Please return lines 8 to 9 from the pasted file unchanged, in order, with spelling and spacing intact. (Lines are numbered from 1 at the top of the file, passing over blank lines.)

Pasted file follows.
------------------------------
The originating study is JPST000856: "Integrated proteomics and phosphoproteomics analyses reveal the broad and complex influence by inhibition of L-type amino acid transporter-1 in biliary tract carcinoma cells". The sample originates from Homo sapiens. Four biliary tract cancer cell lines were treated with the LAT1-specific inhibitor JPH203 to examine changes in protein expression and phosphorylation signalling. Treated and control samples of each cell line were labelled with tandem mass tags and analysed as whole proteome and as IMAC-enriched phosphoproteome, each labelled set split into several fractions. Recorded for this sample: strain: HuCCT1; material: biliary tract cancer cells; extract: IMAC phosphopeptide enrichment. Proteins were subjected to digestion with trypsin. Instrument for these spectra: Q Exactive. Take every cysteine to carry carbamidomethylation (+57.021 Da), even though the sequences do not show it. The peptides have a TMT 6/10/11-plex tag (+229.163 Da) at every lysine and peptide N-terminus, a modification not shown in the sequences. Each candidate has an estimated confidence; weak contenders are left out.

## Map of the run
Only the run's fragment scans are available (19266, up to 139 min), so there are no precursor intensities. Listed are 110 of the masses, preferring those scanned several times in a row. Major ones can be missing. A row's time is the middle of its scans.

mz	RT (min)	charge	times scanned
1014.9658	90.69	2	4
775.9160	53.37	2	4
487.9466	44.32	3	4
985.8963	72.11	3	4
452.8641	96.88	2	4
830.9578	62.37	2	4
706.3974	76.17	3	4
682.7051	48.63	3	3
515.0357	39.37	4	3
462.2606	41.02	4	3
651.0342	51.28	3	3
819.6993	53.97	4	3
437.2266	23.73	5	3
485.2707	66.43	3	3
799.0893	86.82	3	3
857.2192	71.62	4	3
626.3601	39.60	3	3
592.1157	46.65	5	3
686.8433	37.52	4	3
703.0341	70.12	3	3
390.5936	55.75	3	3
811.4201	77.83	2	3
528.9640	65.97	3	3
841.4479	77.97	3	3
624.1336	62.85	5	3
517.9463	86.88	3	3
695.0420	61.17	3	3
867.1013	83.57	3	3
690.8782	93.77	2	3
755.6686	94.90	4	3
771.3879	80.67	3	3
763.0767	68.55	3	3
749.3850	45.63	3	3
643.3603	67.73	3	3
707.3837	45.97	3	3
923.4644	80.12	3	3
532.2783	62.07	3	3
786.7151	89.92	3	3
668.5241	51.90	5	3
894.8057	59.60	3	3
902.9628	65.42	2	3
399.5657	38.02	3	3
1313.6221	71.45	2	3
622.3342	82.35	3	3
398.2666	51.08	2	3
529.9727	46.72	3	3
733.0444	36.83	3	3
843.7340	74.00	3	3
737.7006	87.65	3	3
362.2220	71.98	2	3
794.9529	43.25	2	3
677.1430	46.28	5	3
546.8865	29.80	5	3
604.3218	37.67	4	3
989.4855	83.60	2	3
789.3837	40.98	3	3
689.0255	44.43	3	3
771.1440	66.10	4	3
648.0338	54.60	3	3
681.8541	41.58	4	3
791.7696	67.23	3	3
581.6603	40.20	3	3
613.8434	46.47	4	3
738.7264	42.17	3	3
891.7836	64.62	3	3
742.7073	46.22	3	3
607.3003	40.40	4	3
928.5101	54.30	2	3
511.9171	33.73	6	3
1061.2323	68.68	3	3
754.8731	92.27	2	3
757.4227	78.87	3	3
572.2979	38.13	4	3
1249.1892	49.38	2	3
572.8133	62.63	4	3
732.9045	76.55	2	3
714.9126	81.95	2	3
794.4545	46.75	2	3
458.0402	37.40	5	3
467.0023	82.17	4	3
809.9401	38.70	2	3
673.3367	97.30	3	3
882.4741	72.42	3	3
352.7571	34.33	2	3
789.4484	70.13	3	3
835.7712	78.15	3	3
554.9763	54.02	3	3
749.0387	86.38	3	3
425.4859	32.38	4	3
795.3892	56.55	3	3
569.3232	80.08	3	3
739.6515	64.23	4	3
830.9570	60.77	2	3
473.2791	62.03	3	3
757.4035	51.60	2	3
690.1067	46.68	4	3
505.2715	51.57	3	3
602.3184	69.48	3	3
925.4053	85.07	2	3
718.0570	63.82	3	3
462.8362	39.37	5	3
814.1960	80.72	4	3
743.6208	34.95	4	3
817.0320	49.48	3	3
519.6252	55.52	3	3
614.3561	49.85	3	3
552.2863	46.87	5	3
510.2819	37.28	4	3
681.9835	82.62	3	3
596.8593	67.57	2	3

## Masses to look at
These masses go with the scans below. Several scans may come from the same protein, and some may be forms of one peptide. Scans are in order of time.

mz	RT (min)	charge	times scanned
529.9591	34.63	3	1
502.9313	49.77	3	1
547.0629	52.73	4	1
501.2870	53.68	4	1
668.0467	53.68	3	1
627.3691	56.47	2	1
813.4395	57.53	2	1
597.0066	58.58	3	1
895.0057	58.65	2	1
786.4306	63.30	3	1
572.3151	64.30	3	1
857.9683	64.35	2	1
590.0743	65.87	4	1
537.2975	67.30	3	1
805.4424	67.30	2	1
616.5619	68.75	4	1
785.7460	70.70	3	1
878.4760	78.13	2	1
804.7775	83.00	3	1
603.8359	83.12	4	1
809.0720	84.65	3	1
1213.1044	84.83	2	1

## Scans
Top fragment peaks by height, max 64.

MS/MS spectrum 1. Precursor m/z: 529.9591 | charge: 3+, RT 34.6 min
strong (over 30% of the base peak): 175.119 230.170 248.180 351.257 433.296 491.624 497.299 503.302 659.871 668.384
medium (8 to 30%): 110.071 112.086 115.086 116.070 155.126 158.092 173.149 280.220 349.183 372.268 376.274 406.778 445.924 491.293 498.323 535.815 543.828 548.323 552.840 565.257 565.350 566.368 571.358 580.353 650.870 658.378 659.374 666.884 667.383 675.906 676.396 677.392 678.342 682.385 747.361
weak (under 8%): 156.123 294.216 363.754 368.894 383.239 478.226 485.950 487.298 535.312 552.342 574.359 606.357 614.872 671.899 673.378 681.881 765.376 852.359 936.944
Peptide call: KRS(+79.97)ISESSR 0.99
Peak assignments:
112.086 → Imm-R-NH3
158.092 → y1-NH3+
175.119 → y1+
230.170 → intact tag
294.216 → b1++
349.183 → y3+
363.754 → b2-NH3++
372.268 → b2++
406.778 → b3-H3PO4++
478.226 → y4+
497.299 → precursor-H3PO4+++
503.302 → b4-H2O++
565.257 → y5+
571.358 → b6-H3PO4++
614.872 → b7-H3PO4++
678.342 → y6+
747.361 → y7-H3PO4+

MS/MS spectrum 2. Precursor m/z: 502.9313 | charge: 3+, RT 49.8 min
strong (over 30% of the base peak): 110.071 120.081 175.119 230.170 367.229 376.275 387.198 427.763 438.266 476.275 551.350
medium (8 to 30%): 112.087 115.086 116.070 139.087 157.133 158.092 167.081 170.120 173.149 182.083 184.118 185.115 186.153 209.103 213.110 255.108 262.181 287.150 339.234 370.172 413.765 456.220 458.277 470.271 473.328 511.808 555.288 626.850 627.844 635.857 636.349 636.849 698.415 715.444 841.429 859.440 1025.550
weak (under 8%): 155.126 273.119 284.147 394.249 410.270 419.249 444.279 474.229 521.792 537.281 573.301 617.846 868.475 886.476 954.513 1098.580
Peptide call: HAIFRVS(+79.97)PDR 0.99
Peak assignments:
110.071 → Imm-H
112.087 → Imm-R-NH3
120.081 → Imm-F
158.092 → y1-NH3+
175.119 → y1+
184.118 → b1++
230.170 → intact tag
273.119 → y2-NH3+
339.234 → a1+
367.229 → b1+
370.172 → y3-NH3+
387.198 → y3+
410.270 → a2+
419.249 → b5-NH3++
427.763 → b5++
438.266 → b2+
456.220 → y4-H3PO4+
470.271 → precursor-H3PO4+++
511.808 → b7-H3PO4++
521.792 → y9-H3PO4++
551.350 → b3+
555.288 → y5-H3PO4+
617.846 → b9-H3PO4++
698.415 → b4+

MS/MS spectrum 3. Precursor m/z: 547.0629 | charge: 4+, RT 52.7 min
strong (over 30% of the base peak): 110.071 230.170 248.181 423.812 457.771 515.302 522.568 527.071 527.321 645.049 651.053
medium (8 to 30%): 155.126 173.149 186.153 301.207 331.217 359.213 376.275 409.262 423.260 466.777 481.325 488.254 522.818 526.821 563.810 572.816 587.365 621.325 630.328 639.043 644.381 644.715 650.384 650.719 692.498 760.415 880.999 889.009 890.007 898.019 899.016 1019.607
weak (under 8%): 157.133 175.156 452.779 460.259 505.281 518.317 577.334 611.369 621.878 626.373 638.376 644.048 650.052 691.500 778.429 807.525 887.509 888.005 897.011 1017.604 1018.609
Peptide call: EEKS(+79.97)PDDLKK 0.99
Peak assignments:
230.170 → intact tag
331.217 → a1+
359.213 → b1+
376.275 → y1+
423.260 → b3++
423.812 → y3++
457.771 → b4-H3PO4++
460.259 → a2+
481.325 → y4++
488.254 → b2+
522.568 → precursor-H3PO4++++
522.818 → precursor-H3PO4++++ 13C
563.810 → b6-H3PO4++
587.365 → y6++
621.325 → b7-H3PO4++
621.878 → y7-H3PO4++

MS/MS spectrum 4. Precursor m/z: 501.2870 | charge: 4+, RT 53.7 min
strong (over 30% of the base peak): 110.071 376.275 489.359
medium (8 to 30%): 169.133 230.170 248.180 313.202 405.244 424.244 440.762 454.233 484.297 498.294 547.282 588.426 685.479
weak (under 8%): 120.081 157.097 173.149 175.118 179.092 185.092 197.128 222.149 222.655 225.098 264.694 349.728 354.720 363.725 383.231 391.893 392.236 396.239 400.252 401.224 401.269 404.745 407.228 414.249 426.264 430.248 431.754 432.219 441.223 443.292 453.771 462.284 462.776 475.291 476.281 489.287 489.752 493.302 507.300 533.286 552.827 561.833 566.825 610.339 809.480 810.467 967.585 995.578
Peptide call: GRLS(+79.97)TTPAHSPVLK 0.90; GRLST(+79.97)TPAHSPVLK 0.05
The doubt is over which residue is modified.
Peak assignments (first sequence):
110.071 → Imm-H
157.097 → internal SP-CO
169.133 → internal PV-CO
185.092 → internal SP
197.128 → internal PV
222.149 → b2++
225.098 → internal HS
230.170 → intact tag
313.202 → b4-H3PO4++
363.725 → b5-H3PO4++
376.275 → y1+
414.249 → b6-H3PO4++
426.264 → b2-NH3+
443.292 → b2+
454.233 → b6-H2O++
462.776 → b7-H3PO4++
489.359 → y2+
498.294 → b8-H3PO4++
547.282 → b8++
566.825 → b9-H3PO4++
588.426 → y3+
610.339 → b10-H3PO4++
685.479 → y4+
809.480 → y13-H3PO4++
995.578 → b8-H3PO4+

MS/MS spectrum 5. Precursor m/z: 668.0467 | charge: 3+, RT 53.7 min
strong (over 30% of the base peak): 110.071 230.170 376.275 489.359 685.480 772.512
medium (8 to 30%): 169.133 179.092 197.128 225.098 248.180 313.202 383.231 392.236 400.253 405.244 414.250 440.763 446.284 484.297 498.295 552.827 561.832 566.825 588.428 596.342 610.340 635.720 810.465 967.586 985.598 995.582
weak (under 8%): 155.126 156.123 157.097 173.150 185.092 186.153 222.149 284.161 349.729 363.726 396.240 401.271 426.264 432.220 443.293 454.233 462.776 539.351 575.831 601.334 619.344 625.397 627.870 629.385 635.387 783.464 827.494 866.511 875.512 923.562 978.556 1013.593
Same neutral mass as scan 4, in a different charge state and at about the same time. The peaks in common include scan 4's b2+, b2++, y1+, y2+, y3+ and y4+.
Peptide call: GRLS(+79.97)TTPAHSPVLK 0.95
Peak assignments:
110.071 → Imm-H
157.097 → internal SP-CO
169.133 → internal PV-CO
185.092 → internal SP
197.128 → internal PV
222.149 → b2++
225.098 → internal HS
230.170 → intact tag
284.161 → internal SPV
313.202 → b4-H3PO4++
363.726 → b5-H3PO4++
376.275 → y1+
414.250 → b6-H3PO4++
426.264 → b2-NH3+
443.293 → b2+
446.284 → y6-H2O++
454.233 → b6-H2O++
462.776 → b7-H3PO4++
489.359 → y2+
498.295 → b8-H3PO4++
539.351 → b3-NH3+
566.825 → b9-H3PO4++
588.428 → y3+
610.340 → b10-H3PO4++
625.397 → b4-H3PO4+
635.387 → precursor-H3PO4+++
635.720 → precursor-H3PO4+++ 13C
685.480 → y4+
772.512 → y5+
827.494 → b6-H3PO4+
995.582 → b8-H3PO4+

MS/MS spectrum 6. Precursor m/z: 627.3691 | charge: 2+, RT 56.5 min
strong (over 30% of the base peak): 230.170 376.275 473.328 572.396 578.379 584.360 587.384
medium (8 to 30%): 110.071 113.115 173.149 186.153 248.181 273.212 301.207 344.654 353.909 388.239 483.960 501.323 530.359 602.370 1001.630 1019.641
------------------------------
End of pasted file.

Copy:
985.8963	72.11	3	4
452.8641	96.88	2	4